Hi Everyone!! This article will share Under A Telephone Pole Questions & Answers.
This poem is written by Carl Sandburg. In my previous posts, I have shared the questions and answers of Sherlock Holmes, On Social Networking and My Financial Career so, you can check these posts as well.
Under A Telephone Pole Questions & Answers
Question 1: Choose the correct option:
(a) When is the copper wire relatively free from work?
i. during the day
ii. at night
(b) The copper wire in the poem is given human attributes and qualities. Name the literary device the poet uses to achieve this.
Question 2: Explain the imagery in the first two lines of the poem.
Answer: The copper wire, hung in the air, is described as so slender that it does not even cast a shadow.
Question 3: Pick a line from the poem which says the copper wire:
(a) Is very thin
Answer: Slim against the sun I make not even a clear line of shadow.
(b) Keeps working despite extreme weather conditions.
Answer: In the rain and the wet dripping, in the dawn and the shine drying.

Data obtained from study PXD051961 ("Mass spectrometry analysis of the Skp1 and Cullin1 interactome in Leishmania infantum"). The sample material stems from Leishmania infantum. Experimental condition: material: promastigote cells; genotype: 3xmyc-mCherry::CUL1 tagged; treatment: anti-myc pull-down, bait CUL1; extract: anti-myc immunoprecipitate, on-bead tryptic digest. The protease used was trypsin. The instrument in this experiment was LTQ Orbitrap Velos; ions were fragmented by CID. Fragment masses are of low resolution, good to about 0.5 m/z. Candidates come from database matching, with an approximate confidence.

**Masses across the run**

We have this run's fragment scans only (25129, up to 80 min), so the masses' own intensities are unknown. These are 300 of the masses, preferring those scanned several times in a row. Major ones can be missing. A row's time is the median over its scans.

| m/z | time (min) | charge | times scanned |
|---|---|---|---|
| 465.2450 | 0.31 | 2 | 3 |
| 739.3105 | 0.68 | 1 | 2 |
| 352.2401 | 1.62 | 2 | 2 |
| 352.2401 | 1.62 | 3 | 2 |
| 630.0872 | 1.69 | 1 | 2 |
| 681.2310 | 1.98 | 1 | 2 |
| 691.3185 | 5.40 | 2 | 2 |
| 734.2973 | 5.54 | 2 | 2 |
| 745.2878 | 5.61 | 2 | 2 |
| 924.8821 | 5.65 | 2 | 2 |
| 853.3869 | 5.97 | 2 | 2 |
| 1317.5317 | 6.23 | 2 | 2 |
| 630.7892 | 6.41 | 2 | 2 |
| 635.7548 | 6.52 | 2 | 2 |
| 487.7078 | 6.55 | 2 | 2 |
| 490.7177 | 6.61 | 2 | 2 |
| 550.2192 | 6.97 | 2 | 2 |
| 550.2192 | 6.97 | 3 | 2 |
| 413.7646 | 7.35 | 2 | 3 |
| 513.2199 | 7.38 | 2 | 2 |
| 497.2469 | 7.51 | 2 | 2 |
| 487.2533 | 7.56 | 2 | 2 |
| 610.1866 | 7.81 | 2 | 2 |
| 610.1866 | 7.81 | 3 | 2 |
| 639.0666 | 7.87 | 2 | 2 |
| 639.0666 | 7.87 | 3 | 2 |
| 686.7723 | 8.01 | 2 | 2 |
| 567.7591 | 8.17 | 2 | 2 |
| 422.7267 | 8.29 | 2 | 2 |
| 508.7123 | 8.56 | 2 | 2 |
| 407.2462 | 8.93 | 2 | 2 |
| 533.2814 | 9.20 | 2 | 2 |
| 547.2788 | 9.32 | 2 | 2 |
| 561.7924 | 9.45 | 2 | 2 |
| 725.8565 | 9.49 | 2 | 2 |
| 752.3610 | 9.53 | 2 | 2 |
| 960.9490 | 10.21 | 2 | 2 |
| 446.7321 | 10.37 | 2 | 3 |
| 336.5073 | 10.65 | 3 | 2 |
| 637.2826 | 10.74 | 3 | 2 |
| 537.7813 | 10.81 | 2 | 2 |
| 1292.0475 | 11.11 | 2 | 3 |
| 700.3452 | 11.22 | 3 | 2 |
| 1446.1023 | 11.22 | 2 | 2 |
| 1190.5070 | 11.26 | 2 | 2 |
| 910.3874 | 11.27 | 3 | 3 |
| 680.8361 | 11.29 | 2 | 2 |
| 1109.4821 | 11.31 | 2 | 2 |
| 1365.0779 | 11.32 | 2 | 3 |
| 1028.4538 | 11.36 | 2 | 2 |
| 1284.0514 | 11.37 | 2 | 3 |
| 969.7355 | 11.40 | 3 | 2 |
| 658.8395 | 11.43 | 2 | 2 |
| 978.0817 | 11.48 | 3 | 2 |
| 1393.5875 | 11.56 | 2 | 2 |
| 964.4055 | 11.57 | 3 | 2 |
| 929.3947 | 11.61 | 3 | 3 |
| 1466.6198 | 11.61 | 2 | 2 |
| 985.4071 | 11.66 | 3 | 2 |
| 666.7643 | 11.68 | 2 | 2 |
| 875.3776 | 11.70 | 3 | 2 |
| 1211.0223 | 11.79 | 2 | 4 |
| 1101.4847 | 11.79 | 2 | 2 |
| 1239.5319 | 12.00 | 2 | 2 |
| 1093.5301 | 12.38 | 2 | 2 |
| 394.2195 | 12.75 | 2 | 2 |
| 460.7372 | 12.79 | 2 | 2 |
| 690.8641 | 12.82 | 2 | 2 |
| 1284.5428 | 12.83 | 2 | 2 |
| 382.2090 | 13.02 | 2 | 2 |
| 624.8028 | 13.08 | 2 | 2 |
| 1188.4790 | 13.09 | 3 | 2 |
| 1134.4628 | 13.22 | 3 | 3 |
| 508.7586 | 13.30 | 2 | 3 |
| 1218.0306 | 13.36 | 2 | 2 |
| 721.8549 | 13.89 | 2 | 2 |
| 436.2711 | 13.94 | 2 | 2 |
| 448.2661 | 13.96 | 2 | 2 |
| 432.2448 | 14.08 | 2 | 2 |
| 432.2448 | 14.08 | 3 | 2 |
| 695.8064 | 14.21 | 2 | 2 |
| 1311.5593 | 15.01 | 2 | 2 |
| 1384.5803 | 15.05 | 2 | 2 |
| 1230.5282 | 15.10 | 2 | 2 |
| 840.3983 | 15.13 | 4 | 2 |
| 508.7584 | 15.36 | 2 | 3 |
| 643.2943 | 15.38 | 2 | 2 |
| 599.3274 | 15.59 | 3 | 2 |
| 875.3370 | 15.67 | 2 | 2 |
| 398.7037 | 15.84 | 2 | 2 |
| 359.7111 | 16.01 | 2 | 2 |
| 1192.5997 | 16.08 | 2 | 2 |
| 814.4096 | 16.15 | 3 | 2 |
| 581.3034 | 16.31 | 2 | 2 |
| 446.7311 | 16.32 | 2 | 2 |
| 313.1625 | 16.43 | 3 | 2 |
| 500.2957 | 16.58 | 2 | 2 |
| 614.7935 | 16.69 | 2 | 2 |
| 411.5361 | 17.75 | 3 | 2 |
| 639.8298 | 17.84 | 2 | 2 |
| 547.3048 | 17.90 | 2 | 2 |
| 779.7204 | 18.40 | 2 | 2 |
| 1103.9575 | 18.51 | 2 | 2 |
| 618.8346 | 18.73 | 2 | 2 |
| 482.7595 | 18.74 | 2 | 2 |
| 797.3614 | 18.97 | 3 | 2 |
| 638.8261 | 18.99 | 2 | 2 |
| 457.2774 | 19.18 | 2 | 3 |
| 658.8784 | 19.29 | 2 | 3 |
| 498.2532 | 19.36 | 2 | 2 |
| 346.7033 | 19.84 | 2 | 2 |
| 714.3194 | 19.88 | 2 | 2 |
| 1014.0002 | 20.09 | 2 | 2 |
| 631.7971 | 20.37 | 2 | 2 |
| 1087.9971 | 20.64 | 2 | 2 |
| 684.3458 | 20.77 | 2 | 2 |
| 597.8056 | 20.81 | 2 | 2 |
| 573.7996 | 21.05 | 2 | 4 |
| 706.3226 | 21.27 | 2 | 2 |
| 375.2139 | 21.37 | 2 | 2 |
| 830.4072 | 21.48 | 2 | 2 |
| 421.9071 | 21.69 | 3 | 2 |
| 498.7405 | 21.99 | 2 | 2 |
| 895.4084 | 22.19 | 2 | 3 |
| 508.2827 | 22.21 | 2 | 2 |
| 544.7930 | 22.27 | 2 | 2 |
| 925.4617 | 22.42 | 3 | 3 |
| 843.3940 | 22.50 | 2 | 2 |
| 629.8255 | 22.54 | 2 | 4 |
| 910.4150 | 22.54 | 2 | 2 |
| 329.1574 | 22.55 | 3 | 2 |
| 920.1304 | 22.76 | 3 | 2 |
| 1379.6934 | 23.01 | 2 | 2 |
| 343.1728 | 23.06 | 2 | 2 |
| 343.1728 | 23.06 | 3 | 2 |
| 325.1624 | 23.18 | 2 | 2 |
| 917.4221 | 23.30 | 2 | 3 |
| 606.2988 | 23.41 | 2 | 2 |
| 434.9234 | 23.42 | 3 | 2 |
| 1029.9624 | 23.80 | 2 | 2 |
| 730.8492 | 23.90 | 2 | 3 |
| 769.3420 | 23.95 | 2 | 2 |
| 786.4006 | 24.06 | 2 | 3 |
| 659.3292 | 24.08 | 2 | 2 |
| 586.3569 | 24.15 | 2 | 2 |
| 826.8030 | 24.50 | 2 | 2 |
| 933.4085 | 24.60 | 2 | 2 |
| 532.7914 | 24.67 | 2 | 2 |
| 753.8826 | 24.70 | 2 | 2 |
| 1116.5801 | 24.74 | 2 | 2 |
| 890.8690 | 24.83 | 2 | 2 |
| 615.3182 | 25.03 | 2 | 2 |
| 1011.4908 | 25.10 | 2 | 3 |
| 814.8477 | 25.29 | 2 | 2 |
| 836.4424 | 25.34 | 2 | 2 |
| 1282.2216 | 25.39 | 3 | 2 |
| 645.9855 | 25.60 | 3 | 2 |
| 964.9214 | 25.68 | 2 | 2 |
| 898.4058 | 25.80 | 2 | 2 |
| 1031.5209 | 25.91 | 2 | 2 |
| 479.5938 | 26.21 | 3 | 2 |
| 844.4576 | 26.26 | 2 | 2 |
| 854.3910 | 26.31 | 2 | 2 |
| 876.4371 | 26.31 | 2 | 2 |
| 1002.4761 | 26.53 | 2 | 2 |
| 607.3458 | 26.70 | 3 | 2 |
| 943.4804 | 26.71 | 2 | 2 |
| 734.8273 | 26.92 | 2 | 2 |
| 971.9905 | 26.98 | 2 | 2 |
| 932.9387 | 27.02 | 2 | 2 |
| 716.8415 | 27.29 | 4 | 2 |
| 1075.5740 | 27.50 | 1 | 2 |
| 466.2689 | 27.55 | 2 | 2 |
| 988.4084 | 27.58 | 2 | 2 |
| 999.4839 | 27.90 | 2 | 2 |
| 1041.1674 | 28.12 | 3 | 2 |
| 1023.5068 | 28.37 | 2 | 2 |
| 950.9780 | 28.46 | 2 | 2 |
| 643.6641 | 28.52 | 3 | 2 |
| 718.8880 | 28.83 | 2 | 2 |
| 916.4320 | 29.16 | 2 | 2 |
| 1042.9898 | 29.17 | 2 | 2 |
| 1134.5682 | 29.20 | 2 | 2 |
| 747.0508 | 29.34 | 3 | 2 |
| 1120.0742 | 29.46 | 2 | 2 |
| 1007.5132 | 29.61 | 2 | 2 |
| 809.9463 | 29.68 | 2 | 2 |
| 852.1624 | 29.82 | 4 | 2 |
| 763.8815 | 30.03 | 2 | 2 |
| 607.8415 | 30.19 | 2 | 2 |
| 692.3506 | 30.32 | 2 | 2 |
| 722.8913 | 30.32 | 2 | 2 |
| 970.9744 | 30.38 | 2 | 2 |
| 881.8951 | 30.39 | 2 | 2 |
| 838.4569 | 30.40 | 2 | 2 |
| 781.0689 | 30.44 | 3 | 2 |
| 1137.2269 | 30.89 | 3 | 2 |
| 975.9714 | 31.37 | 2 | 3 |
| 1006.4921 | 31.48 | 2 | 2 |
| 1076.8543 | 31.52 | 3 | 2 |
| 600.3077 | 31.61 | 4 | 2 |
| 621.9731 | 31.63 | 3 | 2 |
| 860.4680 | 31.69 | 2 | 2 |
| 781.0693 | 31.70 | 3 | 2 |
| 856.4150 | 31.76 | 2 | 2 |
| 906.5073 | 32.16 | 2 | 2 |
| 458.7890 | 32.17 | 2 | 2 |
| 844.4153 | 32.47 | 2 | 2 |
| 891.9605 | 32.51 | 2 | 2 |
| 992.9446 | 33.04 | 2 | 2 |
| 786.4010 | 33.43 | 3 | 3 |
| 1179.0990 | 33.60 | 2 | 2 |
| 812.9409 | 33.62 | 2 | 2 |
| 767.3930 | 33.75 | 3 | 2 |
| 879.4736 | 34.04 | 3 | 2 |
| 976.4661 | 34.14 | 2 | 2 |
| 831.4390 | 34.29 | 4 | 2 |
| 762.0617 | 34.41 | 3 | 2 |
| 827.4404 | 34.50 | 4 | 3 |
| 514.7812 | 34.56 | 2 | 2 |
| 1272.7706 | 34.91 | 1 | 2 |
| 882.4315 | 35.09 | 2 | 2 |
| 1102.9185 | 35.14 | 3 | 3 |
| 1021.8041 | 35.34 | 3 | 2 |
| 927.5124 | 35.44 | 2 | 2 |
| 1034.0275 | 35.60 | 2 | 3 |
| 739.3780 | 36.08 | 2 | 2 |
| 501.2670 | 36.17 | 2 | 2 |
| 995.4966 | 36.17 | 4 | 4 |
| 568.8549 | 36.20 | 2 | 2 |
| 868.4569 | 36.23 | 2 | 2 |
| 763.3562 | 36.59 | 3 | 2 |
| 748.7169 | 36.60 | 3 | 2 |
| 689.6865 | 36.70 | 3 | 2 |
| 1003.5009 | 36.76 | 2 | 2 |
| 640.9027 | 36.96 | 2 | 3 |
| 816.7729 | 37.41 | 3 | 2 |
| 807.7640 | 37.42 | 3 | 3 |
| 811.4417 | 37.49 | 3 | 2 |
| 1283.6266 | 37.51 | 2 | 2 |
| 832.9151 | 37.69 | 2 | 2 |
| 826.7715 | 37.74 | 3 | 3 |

Question 4: Read and answer the questions:
Night and day I keep singing – humming and thrumming.
(a) Why does the copper wire have to work day and night?
Answer: The copper wire has to work day and night because people are conversing over telephone lines day and night.
(b) Explain the line in your own words.
Answer: For the twenty-four hours, the phone lines are vibrating with people speaking around the globe.
Question 5: Read and answer the questions:
Death and laughter of men and women pass through me, carrier of your speech.
(a) Where is the speaker positioned?
Answer: The speaker is slung in the air.
(b) How can ‘death and laughter of men and women’ pass through the speaker?
Answer: The sad and happy telephone conversations of millions of speakers pass through telephone lines.
(c) Who is ‘your’ used for?
Answer: ‘Your’ refers to us – all of us, throughout the world, who make and receive telephone calls.
Question 6: Has the telephone wire entirely lost its significance due to modern technological advancement? Is it a good thing?
Answer: Yes, with the coming of mobiles, the old-fashioned telephone is no longer as significant as it used to be. Besides, people communicate rapidly through email and do not have to keep making calls. Landlines have not completely become obsolete but are certainly a dying breed. There is nothing wrong with that except that cell-phone usage tends to be obsessive unlike the far more controlled use of the good old telephone.
So, these were Under A Telephone Pole Questions & Answers.